NYC Multifamily Solar Guide Released

Posted on Tuesday May 19, 2015 |

New York City has the highest energy prices in the continental U.S. With the availability of various public incentives and tax credits, solar photovoltaic (PV) systems pay for themselves in just a few years by reducing the amount of expensive electricity that a building needs to purchase from the grid.
 
The newly-released New York City Multifamily Solar Guide* provides guidance from a consortium of experts on considerations faced by co-op and condo boards when examining solar.

Some key takeaways include:

  • Solar works in NYC. As of March 2015, the city has more than 45 megawatts of solar installed, enough to power 6,500 homes.
  • Solar systems on multifamily buildings can pay for themselves in 5-10 years at current incentive levels, sometimes less, while solar panel power production warranties typically last 25 years – many panels function for 30+ years.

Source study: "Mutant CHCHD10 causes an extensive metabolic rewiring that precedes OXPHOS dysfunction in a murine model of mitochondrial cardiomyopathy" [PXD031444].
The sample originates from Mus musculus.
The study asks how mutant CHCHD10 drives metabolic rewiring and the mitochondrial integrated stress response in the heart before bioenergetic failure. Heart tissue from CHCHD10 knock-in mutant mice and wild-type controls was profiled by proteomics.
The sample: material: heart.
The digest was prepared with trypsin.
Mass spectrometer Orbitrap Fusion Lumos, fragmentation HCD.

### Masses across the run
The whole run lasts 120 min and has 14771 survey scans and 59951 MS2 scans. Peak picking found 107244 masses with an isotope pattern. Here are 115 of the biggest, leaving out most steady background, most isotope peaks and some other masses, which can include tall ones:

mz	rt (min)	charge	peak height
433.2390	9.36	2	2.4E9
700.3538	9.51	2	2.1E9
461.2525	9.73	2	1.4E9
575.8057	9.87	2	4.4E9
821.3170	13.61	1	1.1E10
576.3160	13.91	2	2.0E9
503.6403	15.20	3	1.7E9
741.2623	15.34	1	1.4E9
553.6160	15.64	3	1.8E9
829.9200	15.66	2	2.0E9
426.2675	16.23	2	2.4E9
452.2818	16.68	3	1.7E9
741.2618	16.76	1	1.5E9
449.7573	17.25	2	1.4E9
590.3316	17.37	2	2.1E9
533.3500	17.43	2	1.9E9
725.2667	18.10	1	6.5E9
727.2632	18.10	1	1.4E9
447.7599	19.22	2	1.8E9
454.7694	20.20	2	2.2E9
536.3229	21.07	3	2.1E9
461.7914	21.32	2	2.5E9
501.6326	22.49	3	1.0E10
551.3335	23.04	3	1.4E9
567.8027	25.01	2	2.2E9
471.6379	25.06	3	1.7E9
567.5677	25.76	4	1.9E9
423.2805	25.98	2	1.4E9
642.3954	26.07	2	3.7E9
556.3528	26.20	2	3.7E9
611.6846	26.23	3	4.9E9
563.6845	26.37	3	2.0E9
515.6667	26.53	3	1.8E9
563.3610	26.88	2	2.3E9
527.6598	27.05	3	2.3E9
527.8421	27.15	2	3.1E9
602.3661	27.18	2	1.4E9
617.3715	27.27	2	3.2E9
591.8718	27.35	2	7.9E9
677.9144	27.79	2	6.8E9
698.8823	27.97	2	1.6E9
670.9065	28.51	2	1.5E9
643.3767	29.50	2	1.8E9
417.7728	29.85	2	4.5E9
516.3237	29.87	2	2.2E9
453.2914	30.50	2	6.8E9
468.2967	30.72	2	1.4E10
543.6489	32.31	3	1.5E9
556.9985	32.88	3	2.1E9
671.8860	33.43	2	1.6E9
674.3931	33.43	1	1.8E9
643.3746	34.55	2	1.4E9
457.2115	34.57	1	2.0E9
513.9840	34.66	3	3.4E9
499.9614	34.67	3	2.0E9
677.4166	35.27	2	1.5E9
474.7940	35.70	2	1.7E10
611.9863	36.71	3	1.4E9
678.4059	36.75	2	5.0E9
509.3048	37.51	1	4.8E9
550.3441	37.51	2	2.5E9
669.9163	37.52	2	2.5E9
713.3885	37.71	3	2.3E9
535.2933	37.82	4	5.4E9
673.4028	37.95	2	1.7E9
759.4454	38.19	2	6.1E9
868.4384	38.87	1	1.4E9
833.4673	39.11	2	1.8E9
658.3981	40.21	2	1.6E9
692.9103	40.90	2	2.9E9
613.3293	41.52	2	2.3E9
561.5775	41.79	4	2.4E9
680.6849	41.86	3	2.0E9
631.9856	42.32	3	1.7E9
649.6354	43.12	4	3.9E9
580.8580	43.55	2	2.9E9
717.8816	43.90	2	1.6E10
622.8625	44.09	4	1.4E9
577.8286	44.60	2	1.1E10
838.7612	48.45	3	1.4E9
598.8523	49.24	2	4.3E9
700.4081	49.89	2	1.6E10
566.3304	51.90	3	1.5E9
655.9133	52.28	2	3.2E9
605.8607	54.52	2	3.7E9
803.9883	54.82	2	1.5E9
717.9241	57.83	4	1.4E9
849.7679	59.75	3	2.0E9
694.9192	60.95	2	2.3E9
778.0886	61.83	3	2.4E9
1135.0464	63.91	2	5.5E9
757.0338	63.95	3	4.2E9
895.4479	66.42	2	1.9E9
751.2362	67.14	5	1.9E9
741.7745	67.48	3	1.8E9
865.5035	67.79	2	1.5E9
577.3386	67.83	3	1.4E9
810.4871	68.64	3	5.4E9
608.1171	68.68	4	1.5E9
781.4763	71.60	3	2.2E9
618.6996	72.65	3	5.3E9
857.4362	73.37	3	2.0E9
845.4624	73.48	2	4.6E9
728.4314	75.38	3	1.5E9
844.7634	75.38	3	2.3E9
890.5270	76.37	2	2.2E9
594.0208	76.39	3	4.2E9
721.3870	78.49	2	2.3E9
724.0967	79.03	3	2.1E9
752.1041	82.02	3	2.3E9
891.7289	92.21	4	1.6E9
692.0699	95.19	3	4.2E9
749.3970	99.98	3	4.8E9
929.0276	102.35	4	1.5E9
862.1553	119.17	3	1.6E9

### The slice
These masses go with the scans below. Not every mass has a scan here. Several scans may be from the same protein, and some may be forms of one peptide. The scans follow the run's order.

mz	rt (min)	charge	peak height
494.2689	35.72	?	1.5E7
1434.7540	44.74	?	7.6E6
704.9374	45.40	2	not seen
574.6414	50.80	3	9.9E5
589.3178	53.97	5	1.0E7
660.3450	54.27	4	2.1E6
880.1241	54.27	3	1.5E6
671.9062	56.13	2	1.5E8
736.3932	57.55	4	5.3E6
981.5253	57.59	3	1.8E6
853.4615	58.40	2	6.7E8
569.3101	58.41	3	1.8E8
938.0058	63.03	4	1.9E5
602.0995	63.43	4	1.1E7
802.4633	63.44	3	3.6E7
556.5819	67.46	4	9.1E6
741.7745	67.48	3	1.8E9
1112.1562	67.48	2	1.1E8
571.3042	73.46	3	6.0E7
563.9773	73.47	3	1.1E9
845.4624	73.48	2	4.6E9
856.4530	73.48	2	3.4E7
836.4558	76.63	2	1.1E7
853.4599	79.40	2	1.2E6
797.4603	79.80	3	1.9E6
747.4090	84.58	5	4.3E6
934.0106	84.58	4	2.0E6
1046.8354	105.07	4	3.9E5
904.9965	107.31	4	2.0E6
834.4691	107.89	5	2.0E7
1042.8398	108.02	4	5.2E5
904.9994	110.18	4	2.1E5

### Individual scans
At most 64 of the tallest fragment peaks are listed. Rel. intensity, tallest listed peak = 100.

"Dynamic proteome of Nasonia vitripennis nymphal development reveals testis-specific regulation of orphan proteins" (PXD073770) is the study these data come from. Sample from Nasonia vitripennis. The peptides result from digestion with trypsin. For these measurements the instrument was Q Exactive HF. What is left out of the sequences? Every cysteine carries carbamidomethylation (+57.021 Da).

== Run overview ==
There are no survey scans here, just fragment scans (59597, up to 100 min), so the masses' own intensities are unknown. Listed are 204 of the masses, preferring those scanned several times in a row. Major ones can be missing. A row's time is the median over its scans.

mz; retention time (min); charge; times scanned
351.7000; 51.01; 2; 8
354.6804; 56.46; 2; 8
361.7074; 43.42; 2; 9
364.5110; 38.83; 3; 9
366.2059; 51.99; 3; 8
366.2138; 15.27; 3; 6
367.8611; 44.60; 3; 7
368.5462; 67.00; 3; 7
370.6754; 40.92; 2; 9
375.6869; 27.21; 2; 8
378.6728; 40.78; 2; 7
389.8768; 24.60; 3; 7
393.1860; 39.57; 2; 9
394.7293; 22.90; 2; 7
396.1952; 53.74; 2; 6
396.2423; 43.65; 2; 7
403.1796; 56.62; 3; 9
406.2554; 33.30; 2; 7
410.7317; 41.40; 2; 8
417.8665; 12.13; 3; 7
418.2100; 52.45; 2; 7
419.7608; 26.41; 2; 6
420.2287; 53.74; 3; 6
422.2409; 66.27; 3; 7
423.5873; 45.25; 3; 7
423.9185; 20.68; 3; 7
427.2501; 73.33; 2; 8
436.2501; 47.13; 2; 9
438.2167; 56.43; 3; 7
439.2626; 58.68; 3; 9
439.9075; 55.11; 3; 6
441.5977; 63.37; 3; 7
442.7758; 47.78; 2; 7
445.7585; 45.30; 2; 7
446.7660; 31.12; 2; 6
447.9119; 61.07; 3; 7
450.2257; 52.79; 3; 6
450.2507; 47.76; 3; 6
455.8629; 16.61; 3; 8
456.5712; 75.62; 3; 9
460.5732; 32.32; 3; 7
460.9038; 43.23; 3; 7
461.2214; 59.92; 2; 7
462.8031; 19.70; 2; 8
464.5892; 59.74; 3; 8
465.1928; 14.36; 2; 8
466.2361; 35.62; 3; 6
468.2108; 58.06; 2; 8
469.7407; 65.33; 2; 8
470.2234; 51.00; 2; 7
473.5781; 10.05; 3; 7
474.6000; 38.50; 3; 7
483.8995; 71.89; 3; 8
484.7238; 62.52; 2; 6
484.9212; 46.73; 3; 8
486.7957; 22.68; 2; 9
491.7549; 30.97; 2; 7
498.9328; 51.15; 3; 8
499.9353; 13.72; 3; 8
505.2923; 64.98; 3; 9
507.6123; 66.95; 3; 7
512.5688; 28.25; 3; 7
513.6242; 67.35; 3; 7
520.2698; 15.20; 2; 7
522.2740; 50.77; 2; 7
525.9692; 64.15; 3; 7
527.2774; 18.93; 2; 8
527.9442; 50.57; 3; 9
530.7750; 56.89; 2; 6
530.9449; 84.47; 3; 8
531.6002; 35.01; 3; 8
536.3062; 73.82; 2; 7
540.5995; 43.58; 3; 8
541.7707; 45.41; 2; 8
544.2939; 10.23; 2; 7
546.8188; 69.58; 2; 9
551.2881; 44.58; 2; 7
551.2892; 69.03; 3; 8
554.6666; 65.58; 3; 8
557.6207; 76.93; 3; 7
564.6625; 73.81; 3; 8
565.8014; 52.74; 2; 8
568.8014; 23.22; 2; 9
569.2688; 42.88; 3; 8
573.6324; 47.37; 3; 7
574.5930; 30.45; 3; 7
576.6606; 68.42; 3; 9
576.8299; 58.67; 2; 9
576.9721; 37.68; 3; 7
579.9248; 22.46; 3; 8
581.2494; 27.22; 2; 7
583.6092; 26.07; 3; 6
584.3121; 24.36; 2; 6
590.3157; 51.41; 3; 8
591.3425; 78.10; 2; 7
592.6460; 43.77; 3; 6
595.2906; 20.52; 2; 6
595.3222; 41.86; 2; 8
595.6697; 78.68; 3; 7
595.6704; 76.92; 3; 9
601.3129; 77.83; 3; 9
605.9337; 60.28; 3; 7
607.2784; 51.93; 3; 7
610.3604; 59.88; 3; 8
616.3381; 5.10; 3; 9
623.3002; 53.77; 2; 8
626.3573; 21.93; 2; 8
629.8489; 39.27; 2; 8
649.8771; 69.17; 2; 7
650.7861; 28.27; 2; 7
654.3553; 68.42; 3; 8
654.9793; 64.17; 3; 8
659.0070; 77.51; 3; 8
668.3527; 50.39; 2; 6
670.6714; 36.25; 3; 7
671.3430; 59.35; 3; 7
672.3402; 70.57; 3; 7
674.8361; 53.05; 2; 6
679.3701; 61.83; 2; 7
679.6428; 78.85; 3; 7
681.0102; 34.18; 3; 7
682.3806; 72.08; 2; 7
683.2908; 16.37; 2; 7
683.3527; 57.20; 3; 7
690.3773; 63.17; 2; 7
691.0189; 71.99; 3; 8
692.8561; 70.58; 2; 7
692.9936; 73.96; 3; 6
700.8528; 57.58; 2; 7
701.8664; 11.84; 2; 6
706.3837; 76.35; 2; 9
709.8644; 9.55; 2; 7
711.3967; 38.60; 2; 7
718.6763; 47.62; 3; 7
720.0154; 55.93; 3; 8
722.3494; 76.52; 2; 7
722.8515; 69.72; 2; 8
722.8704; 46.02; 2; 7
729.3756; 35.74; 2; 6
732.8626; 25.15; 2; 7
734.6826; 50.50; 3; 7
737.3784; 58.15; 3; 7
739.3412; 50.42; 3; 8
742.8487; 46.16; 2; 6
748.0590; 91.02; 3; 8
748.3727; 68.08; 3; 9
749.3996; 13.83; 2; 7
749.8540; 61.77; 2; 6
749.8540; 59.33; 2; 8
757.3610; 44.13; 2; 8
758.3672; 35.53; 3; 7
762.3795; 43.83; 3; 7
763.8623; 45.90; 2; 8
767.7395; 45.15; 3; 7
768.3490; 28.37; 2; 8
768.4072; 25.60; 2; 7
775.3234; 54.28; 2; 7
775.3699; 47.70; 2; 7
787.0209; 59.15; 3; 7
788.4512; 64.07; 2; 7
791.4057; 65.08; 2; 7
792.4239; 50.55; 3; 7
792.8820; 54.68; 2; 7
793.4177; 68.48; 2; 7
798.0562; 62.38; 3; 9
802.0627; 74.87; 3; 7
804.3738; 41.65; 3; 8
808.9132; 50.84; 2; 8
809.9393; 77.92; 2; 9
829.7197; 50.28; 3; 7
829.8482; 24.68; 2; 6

• Solar systems can often be financed for $0 down, either through a loan or third-party ownership via a lease or power purchase agreement.
  • Current incentives and tax credits can reduce the out-of-pocket costs by 80%. The process of monetizing state and federal tax credits is more complicated for co-ops and condos than for single-family homes or private management companies, so a tax attorney should be consulted.
  • Incentives and tax credits are scheduled to decline in the coming years, so it can pay to install solar today rather than waiting for further price declines or technological advances.
  • The electric rate categorization, or utility tariff, of your building’s electric meter will significantly impact the potential savings and payback of solar. Solar does not typically reduce demand charges.
  • Going solar can be a complex process for co-ops and condos because of board decision making and the challenge of monetizing tax credits – be prepared for ups and downs, but the economic and environmental payoffs can be well worth it.
  • Solar can be combined with energy efficiency to reduce the size of a solar system needed to offset your building’s energy usage or to maximize the impact of your investment.

* The guide was produced by a group led by the NYC Mayor’s Office of Sustainability and the NYC Economic Development Corporation, and coordinated by Sustainable CUNY as part of the U.S Department of Energy SunShot Initiative.

 

Share This: